"What about our life is quintessentially gay?" I asked my partner this morning. I haven't been an active part of the public LGBT movement in nearly eight years.
"Everything about our life is gay," she replied. "Gayness follows us."
I weighed her words. I walk our second grader to school with a cousinthe daughter of a lesbian couple who's known my daughter since babyhood and now happens to live one block away. Gay.
I grind the coffee, pour water into the pot, pet my dog, and every morning, I pour three vitamins into a sushi soy sauce tray. Gay.
At night, I pull my car into the garage, careful not to run over any bikes or scooters, and I gather my belongings from the day. Gay. Okay. We have a small house just outside Chicago which fits our family perfectly. Gay or not so gay?
By day, I'm a nonprofit communicator. Not so gay. By night, I alternate between multi-eyed couch potato and budding blogger. Always gay, public sometimes. It isn't that I spend any time in the closet, but there are full days now where being gay just never comes up. My life is consumed by other things: Soccer registration, playdates, homework.
Our eldest daughter, my partner's by birth and mine by love and assertion, has become a brilliant poet and an insightful advocate for safe and respectful education. She is a college junior in Madison. Our youngest daughter, the one still living happily at home, is an observer, a scientist, a humorous child who appreciates irony and sarcasm and doesn't much care for babies who aren't related to her. She likes Pokémon and Temple Run and B96 Radio, still goes to bed at 8 o'clock and never met an olive she didn't like. Gayness figures into their lives, too, of course. Some days more than others.
Recently, the second-grader wore a shirt to school that I thought she had outgrown. It's been hers since before she was born. "I [heart] my moms" it says on the front. "Fighting for our rights" it says on the back.
"People will know you have two moms if you wear that, won't they?" I asked her. "Although most of them already know." I didn't want to stir up trouble if there wasn't any brewing, but the shirt was a 4T. I never intended her to wear it on her own and I needed to know if she understood what she was doing.
I shouldn't have worried. She was ready to stand her ground. "Fighting for our rights," she read aloud before pulling the shirt on over her head. She seemed to ponder that a moment, and then come to a decision. "I can do that!" she exclaimed, throwing a couple mock karate kicks. "I can do karate, or guns."
"This doesn't require that kind of fighting."
"What kind of fighting, then?" She seemed genuinely surprised, tilting her head as if to take in my full response, but before I could conjure an explanation, she answered herself. "Fighting with words."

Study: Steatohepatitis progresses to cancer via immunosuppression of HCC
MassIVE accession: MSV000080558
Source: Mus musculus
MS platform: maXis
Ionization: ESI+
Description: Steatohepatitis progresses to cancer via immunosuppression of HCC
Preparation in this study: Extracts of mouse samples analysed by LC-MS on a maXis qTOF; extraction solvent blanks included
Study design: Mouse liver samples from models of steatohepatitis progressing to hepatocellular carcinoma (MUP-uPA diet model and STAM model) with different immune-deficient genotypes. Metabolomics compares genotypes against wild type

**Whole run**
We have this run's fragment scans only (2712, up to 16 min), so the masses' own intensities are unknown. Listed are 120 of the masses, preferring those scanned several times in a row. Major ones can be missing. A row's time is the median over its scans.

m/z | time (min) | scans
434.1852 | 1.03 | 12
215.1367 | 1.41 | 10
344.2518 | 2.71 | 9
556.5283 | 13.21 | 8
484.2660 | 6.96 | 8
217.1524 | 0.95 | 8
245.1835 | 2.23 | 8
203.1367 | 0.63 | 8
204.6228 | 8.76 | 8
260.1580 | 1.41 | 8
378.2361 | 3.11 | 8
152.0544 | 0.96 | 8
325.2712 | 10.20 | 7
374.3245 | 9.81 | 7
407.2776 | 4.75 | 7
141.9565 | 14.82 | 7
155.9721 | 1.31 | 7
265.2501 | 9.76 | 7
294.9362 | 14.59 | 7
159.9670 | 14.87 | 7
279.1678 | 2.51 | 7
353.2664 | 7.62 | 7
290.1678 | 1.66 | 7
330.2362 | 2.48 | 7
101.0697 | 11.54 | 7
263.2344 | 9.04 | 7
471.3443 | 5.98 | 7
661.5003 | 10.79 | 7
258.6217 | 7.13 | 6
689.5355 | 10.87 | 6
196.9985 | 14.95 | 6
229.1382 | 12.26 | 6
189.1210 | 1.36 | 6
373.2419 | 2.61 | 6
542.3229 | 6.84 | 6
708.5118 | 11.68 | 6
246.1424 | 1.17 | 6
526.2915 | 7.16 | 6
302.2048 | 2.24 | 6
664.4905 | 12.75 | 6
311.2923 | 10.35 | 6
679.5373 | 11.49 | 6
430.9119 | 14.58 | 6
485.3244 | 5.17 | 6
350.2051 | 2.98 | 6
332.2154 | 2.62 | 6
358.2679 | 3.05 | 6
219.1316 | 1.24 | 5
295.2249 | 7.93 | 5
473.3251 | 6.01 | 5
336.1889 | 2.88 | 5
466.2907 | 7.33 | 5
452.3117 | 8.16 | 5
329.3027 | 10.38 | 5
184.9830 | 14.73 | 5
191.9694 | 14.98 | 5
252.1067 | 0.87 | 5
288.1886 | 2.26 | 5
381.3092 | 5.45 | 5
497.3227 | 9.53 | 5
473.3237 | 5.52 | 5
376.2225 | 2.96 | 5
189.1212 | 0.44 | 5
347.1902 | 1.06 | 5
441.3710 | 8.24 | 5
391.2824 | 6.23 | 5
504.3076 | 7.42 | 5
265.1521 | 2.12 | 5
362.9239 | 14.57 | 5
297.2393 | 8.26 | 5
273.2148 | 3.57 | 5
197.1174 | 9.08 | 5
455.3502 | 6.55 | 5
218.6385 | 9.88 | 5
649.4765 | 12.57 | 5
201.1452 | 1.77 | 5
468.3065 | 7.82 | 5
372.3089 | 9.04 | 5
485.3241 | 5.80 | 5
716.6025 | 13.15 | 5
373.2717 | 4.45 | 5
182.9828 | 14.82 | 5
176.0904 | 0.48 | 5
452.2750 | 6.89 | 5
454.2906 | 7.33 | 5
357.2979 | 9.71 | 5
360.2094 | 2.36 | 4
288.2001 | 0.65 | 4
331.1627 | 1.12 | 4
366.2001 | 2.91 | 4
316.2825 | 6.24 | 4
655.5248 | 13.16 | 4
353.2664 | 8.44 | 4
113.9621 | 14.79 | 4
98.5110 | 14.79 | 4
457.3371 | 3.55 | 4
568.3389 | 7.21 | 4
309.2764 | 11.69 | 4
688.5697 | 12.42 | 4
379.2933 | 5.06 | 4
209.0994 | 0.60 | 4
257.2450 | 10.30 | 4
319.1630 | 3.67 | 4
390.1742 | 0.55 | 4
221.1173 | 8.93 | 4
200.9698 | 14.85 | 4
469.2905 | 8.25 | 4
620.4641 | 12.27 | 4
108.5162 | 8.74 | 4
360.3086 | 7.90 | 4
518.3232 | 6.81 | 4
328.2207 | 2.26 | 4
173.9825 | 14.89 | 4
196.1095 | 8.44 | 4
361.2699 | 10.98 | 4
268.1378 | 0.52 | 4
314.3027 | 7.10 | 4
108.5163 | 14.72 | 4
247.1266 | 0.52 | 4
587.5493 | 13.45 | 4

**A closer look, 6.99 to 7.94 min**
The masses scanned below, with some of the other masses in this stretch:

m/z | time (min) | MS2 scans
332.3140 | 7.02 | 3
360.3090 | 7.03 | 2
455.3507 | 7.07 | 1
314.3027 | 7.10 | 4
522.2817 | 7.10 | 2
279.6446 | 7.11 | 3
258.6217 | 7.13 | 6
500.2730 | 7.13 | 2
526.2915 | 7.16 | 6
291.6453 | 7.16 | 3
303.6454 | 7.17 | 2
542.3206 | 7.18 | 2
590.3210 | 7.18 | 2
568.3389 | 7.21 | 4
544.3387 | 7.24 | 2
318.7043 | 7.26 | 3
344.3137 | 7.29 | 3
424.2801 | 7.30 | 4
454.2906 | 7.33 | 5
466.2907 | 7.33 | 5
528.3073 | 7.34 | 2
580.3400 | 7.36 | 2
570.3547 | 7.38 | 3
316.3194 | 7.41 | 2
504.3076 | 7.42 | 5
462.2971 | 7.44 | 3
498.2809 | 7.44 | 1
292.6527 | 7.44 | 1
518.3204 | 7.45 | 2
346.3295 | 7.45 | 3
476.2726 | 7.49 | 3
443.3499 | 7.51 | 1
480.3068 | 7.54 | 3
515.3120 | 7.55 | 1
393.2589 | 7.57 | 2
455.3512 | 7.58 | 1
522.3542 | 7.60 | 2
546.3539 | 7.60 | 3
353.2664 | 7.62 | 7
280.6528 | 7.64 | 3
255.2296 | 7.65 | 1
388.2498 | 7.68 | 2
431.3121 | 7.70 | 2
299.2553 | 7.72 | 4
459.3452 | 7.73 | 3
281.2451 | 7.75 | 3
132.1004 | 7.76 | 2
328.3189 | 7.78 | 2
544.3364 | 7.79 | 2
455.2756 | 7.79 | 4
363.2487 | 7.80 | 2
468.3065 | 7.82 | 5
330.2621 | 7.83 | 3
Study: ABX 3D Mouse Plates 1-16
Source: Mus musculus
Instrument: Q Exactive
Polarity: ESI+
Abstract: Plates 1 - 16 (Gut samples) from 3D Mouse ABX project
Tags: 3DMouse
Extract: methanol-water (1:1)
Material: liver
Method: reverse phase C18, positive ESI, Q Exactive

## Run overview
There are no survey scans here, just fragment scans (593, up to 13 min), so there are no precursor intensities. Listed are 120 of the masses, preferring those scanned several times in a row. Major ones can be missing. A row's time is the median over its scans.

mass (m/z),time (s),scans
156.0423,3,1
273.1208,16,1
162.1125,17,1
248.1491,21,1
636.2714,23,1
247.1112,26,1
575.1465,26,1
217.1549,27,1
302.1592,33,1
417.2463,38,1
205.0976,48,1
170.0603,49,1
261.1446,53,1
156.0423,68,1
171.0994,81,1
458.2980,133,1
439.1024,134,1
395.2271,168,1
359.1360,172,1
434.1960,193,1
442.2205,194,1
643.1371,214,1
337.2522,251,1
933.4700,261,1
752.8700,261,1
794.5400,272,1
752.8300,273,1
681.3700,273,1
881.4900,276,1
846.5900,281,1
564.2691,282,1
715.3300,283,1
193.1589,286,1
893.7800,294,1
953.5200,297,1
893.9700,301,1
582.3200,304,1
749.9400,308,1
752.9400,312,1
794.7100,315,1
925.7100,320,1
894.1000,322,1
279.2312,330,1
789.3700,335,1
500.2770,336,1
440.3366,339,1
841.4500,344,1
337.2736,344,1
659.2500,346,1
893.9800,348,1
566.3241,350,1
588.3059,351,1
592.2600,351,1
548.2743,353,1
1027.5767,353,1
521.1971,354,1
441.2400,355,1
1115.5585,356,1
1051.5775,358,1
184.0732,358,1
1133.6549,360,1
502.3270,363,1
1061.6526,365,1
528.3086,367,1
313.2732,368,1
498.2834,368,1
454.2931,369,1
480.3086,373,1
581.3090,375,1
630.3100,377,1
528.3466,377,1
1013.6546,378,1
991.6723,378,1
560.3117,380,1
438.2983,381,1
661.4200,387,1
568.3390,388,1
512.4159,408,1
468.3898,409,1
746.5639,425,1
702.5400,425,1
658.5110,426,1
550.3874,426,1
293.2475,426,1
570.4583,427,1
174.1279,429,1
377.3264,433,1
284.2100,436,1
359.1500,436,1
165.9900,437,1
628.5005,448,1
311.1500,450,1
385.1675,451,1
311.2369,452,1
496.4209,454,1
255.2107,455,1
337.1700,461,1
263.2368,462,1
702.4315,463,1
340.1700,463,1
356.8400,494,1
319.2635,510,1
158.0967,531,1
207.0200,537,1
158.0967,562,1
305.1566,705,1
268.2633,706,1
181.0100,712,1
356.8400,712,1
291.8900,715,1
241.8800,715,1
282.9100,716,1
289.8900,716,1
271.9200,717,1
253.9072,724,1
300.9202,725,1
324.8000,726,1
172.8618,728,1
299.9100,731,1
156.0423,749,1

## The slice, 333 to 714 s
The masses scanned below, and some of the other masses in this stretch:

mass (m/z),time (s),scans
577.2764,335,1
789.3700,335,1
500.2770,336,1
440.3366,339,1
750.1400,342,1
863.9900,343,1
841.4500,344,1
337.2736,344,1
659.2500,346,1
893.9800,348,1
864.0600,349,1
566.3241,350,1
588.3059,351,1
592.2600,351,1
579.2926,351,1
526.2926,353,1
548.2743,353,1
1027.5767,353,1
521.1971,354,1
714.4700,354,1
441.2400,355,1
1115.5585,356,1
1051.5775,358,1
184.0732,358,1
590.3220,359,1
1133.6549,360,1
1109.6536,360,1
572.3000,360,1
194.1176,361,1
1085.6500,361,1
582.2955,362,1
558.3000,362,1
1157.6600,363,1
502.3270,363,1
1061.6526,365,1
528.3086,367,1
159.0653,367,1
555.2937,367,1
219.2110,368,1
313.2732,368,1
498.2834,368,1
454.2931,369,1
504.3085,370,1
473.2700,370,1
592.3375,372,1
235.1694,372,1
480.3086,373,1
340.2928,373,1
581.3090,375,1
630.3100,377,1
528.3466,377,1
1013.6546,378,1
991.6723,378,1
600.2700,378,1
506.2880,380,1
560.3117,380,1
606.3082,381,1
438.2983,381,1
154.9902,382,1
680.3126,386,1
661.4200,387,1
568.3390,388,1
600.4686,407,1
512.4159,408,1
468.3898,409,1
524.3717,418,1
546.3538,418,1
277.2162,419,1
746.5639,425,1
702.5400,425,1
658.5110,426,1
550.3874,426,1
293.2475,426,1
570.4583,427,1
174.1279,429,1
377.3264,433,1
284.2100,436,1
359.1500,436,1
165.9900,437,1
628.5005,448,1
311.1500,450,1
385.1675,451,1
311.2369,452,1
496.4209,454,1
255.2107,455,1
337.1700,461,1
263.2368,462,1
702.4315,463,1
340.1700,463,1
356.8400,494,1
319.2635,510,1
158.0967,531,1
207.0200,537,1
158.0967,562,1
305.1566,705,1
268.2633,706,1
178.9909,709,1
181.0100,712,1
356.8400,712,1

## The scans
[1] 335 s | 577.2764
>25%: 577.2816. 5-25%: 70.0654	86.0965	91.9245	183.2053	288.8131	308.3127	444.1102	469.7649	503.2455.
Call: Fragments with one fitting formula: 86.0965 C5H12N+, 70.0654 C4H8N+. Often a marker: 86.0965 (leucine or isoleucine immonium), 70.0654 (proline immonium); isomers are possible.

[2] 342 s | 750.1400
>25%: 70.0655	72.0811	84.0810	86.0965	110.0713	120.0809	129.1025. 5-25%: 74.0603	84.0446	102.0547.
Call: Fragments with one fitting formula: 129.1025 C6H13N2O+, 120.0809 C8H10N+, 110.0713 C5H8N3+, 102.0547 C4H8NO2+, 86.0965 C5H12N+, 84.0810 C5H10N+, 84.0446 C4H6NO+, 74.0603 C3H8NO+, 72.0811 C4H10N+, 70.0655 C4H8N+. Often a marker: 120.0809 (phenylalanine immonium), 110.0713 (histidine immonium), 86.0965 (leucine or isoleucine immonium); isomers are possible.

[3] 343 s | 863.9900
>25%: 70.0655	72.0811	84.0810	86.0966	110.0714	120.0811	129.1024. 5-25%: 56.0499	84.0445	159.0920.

"That's right!" I said. "We've got to fight for what's right with our words." She remembered aloud how Dr. Martin Luther King Jr. told us to fight with our words and not guns or fists, and then she came back to the shirt, to the parallel fight, the one she was suddenly wearing in purple across her chest.
"Is that because people think gay is bad?" she asked.
"Yes. People sometimes think gay is bad when they don't think they know any gay people. People have a lot of wrong ideas about things they don't understand." She nodded decisively and began brushing her teeth. This was not a new question in our house, and she'd heard this answer many times.
At the end of the day, she reported only one negative comment. "You can't have two moms," an older student apparently said. "Yes you can," my daughter replied. "No, you can't," insisted the girl. My daughter stopped, looked at the girl and said, "Well I do."
This is what I know: The more we tell our lives as they are, the more we create a world where it is safe to do so. Same-sex partners may soon be able to fill out joint U.S. customs forms when we travel, and the Defense of Marriage Act is on its way out. Who knew we'd see all this in our lifetimes? It's because of stories, advocacy and strategy, and LGBT people all around us who've decided to take up space. So let's take up space together.
I'll tell you my story. Will you tell yours?
RoiAnn Phillips tried the urban actor/activist thing for 15 years or so, and finally found her calling as a west suburban soccer mom. She has a partner, two daughtersone by adoption and one by falling in love with her momtwo dogs, two cars and two cats. And every Friday, she steals an hour or two for blogging at Are You the Babysitter? [http://areyouthebabysitter.wordpress.com]